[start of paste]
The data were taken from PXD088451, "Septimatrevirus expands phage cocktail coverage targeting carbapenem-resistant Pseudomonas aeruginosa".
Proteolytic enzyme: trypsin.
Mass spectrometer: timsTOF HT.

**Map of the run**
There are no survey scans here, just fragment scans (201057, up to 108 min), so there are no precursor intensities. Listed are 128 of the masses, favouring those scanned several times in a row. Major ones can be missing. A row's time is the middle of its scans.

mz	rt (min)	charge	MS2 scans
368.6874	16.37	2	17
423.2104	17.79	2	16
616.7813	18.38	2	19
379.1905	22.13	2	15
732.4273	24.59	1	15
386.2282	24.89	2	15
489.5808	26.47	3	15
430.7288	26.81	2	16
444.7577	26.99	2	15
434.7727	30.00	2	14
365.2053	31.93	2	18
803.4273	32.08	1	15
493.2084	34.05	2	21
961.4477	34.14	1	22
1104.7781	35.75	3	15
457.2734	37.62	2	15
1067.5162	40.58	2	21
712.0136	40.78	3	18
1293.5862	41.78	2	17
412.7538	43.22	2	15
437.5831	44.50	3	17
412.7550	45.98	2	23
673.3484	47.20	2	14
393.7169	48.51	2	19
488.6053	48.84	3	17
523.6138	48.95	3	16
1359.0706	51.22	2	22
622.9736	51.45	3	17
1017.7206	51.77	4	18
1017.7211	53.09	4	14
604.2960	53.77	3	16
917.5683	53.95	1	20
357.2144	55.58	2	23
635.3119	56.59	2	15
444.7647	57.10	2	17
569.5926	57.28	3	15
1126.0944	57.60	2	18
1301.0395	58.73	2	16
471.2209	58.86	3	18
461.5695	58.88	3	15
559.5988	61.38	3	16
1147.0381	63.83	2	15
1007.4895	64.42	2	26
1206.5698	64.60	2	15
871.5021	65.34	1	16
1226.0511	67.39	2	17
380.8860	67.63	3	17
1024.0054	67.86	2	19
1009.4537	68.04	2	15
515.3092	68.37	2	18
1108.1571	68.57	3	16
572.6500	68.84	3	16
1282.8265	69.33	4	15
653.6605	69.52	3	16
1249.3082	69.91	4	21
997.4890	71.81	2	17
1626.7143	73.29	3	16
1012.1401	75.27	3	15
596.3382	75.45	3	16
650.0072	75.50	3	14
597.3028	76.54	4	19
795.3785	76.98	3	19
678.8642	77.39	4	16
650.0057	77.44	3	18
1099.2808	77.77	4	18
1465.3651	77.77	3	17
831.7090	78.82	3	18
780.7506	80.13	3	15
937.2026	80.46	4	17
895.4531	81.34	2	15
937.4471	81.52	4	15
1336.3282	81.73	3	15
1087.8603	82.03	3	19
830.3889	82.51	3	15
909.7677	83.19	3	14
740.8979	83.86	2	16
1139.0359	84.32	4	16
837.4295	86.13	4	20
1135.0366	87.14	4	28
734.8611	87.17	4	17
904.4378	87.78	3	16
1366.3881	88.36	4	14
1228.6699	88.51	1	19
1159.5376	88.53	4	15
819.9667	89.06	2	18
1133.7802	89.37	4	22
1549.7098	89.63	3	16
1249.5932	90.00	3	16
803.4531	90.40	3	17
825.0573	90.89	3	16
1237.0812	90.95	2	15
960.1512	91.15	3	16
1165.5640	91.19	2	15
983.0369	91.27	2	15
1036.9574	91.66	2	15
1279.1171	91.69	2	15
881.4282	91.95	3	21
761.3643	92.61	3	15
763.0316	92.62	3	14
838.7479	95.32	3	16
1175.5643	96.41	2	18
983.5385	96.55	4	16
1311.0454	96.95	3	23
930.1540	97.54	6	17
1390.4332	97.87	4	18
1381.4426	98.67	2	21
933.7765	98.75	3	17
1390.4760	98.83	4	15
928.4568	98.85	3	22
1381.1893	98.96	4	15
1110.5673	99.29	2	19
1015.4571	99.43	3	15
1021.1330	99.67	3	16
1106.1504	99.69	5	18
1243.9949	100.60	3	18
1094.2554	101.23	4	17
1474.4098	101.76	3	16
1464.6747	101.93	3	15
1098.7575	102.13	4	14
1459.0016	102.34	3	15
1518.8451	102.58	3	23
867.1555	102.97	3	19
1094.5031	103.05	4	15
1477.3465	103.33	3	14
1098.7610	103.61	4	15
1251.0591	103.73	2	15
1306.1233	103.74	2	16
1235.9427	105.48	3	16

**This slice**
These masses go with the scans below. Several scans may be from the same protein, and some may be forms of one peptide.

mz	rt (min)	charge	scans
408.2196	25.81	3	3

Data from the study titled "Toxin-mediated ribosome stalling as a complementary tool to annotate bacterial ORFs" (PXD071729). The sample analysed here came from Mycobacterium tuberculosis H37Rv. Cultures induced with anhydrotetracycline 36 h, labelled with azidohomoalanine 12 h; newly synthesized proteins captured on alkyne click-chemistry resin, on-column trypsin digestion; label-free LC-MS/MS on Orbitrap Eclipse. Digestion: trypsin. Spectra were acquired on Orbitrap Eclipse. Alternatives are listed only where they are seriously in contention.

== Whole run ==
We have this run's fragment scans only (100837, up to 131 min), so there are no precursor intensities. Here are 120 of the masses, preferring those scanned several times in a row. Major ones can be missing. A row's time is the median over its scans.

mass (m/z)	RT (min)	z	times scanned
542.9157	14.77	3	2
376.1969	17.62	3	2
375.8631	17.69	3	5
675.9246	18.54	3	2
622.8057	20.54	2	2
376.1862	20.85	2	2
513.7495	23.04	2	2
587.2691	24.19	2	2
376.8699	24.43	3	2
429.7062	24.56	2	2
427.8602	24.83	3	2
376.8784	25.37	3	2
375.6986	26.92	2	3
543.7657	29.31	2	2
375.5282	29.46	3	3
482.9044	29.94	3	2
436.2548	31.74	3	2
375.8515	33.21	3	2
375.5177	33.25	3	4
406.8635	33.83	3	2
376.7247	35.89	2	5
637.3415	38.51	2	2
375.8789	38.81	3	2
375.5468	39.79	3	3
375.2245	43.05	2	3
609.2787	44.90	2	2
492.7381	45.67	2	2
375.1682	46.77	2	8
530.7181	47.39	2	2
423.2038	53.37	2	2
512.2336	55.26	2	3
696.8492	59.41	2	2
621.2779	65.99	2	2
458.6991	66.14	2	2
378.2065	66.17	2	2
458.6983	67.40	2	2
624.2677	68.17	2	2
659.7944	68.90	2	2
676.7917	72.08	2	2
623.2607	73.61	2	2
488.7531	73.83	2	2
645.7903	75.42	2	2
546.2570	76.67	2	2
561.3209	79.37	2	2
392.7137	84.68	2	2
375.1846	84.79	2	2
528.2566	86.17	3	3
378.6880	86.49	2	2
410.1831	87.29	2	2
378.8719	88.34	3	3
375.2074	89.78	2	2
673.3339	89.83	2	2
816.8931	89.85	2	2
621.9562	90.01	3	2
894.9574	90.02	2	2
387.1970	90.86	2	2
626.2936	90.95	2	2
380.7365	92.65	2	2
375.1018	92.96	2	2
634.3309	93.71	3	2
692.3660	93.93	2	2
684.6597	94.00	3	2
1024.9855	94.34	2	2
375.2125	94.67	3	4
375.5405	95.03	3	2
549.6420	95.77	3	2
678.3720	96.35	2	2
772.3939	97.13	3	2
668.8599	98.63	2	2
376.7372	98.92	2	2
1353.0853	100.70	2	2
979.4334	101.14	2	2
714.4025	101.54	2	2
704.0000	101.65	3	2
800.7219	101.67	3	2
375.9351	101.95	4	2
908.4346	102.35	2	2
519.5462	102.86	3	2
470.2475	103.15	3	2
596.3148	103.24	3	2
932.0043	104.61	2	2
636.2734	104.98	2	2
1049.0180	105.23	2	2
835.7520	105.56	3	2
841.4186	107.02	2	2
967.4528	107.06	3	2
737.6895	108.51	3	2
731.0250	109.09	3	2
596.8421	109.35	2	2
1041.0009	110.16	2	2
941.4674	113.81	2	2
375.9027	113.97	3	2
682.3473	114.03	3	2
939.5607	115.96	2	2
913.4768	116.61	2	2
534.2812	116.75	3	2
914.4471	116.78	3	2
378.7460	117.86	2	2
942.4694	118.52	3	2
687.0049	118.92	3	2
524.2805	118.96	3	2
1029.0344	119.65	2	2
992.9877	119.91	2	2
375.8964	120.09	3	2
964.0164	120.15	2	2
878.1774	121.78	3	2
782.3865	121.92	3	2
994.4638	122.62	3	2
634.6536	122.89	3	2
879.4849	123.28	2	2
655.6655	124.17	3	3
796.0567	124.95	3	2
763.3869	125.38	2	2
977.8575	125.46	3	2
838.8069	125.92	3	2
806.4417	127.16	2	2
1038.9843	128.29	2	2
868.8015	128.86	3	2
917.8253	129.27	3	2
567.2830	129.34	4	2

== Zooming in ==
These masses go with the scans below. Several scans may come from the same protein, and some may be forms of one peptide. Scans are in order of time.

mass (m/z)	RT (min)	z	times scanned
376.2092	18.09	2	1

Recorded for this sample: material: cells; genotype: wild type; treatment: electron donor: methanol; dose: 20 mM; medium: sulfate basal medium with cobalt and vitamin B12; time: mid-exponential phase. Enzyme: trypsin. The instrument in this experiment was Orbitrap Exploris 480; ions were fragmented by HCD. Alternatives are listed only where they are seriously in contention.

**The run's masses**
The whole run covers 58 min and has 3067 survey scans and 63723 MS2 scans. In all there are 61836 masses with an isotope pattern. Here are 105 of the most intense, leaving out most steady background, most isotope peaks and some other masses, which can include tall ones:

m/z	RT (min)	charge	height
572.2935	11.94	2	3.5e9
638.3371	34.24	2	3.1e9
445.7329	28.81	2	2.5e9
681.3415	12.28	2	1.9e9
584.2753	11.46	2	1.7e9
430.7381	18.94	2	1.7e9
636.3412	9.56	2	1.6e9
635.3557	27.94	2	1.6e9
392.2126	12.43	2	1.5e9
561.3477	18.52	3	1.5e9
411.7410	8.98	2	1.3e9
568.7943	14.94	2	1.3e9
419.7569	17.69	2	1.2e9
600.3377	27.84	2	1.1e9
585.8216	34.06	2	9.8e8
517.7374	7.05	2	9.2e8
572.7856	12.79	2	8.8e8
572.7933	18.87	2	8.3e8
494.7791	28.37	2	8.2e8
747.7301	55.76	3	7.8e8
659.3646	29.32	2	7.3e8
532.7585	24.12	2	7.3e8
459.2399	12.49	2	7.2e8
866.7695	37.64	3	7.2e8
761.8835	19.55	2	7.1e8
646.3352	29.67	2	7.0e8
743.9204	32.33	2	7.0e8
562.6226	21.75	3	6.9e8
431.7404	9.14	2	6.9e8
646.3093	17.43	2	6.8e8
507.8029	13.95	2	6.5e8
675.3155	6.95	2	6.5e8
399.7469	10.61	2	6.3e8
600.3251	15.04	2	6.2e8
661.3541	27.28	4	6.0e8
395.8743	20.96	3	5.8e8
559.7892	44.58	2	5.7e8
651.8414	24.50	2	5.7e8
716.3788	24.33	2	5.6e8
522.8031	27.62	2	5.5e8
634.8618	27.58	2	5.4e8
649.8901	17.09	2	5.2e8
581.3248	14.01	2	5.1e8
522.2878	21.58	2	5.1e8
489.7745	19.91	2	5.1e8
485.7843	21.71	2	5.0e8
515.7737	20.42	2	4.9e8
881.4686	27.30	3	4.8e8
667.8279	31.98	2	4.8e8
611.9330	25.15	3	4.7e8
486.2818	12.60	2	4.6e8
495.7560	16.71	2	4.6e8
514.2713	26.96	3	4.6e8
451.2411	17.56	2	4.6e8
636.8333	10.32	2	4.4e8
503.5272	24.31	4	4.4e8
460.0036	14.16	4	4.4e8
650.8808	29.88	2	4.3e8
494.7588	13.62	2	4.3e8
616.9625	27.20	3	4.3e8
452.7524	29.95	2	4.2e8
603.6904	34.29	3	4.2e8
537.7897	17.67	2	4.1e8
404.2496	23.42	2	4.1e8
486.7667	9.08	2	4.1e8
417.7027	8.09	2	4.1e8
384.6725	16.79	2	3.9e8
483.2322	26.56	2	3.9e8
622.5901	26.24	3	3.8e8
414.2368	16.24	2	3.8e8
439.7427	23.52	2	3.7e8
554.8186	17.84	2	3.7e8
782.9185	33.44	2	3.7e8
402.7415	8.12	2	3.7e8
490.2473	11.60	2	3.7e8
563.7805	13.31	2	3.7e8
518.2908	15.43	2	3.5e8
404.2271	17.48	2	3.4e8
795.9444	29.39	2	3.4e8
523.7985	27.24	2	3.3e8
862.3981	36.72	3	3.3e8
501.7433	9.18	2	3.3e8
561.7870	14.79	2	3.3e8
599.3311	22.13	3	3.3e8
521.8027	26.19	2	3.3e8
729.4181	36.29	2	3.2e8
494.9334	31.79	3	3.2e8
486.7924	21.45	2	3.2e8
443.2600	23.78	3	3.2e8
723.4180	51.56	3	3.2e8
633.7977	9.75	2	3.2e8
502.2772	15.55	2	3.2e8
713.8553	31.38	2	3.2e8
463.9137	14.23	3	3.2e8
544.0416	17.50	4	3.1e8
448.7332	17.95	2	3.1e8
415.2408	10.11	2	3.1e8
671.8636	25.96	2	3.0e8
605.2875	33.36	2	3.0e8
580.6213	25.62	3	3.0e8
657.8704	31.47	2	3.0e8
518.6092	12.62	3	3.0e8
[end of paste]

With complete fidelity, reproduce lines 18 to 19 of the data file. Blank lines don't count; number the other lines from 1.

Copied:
803.4273	32.08	1	15
493.2084	34.05	2	21